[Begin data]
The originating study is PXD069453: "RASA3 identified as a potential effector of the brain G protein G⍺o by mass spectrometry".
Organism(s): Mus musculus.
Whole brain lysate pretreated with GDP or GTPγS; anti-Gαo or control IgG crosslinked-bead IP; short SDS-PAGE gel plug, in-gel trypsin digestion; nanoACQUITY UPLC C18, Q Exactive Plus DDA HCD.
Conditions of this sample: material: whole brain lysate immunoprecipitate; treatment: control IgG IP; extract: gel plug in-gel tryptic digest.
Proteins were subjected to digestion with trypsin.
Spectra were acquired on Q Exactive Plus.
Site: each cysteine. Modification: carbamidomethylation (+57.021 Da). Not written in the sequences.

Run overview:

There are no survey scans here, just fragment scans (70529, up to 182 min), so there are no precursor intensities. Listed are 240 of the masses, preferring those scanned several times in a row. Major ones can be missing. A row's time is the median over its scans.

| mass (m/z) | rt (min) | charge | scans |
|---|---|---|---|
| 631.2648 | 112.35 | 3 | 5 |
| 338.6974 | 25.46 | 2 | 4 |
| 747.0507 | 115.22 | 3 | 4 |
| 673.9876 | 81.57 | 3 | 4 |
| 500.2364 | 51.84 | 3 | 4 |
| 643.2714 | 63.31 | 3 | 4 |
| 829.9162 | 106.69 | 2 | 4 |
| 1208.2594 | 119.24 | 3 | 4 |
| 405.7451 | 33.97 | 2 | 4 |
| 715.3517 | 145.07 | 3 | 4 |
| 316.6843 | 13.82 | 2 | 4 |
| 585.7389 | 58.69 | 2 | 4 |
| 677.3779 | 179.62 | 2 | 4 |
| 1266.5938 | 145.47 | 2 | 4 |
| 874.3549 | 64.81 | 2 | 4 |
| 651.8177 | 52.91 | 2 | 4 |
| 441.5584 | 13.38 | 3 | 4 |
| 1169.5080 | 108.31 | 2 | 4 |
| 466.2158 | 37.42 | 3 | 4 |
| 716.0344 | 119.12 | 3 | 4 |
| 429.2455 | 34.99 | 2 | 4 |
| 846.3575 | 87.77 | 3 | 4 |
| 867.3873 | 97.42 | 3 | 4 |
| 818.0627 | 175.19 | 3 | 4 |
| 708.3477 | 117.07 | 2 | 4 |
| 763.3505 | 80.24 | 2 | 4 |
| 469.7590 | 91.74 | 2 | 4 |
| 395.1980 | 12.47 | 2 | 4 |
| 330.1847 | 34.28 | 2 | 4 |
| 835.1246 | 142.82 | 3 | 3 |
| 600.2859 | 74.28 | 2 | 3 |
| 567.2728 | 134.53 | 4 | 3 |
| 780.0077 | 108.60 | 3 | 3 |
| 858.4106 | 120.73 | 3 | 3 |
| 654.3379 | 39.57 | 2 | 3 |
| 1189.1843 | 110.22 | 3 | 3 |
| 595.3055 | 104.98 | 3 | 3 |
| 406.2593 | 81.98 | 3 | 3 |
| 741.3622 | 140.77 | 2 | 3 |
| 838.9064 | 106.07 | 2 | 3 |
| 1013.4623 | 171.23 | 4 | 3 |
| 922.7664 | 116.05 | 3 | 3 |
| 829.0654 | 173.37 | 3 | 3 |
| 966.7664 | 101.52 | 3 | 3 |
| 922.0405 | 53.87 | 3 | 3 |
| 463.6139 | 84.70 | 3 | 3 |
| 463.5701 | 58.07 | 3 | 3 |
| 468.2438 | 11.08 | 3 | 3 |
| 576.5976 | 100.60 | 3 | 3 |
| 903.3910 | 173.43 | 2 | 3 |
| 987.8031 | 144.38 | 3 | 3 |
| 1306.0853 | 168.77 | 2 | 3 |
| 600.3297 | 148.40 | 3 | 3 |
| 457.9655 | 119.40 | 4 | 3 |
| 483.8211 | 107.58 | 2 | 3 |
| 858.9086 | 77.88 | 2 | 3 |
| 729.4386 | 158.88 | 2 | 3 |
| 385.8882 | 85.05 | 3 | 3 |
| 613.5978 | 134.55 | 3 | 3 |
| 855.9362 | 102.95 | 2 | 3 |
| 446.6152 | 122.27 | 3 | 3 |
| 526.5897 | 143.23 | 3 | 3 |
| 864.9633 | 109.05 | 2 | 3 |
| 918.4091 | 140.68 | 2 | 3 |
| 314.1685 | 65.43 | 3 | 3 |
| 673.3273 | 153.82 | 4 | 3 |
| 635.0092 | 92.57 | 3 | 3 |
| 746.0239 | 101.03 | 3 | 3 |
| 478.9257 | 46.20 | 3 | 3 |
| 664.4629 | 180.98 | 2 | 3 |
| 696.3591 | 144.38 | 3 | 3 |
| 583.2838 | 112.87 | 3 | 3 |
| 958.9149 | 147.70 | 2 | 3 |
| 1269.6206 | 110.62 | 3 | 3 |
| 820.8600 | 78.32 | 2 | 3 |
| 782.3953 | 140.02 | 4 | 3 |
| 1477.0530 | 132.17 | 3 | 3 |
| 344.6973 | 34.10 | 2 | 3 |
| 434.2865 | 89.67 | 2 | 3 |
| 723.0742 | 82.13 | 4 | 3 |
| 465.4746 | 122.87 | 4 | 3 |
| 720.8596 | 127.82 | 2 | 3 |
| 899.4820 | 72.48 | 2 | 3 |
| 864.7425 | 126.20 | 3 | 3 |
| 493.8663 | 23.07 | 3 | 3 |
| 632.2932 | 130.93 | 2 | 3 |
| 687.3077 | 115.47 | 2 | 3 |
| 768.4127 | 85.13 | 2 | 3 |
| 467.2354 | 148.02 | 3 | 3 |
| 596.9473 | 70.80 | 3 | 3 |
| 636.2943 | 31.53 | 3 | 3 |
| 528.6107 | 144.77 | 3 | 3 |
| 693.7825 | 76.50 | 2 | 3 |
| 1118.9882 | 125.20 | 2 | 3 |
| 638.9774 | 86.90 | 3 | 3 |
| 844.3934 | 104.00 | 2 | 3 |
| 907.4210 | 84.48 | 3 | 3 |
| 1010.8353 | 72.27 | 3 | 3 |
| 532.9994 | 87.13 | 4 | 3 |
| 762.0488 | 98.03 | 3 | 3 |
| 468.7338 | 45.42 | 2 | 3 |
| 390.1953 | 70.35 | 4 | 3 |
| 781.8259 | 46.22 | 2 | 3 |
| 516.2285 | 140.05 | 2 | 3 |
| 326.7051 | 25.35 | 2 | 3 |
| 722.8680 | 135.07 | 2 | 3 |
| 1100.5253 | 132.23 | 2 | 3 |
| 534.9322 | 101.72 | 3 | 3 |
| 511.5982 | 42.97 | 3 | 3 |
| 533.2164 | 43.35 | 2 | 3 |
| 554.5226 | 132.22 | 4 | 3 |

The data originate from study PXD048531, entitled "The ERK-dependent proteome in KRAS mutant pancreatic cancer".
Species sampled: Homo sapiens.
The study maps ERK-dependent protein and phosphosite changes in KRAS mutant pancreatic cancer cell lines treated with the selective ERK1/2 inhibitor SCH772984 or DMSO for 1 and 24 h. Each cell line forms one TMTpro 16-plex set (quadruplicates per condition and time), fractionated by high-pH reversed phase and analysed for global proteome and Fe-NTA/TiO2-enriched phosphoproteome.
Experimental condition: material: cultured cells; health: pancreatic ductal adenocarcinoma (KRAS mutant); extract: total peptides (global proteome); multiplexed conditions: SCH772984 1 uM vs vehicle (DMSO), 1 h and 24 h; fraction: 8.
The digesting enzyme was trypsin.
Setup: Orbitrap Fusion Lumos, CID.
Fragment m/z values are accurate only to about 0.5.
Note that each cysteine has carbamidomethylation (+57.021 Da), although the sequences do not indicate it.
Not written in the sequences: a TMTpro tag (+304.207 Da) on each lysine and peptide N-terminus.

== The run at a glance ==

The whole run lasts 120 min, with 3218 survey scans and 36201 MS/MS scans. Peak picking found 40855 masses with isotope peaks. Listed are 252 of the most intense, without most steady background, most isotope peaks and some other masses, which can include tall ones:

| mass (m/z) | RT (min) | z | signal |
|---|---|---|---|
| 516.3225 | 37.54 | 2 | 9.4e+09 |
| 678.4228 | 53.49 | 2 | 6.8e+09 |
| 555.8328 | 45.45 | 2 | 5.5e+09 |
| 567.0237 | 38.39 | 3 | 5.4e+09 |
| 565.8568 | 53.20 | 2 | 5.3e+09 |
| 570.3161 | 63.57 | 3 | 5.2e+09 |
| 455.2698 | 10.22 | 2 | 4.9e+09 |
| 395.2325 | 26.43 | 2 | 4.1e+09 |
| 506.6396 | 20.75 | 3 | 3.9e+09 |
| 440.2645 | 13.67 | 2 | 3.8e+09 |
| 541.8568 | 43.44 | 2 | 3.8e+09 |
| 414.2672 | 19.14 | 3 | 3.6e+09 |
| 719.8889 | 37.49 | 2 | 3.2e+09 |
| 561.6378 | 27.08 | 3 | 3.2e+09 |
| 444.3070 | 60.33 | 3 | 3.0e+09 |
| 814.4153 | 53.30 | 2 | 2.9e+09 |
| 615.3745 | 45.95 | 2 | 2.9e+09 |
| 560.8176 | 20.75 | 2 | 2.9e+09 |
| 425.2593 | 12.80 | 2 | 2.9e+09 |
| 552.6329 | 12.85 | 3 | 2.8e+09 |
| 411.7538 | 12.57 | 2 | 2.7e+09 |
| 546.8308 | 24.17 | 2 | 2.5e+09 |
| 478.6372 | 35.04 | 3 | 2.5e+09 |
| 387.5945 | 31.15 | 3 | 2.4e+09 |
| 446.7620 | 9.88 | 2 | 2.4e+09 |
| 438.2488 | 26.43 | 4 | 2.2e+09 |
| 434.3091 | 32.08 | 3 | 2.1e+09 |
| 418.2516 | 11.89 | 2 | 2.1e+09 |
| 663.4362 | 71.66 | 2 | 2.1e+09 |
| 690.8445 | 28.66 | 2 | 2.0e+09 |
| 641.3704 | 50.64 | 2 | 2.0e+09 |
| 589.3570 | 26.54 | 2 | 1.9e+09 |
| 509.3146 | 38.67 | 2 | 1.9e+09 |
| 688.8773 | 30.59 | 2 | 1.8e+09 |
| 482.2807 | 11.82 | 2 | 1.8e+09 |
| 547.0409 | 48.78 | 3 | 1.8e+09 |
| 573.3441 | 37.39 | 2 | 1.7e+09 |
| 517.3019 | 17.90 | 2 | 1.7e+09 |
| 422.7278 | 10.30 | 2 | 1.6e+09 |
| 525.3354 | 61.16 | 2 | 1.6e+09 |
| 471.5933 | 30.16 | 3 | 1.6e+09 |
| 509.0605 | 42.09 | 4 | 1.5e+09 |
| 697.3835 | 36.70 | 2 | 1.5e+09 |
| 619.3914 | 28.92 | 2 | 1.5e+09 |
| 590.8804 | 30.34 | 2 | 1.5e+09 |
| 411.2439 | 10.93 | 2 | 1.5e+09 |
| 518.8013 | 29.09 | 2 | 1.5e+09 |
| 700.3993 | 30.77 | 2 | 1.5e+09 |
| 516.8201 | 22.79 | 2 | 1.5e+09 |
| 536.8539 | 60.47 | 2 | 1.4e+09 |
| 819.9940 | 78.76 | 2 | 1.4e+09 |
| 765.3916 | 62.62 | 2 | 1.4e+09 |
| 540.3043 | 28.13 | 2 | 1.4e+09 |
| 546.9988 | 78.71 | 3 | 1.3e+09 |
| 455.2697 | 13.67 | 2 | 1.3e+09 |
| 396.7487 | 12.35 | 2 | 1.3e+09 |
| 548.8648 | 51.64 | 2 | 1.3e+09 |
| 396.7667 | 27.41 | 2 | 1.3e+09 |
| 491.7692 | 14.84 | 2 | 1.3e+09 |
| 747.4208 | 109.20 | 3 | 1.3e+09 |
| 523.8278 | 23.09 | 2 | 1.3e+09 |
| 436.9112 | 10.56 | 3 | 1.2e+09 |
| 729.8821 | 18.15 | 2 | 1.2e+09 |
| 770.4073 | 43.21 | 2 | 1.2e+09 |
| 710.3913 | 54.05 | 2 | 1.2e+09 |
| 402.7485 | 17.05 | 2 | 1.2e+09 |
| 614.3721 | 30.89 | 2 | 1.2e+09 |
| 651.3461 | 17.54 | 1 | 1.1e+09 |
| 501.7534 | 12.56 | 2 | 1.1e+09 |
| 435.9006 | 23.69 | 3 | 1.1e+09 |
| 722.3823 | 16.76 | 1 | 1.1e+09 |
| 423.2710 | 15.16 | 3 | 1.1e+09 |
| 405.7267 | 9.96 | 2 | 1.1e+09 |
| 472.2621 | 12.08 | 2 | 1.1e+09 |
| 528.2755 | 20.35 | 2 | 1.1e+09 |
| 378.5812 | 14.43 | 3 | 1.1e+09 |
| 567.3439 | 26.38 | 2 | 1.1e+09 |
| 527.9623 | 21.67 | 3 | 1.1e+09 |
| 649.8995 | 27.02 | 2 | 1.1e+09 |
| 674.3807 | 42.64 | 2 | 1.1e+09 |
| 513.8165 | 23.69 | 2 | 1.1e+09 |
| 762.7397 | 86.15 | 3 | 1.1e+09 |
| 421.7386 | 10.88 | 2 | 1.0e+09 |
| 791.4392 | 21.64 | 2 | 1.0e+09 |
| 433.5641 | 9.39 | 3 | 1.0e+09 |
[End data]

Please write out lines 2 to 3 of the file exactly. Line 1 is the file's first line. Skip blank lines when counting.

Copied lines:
Organism(s): Mus musculus.
Whole brain lysate pretreated with GDP or GTPγS; anti-Gαo or control IgG crosslinked-bead IP; short SDS-PAGE gel plug, in-gel trypsin digestion; nanoACQUITY UPLC C18, Q Exactive Plus DDA HCD.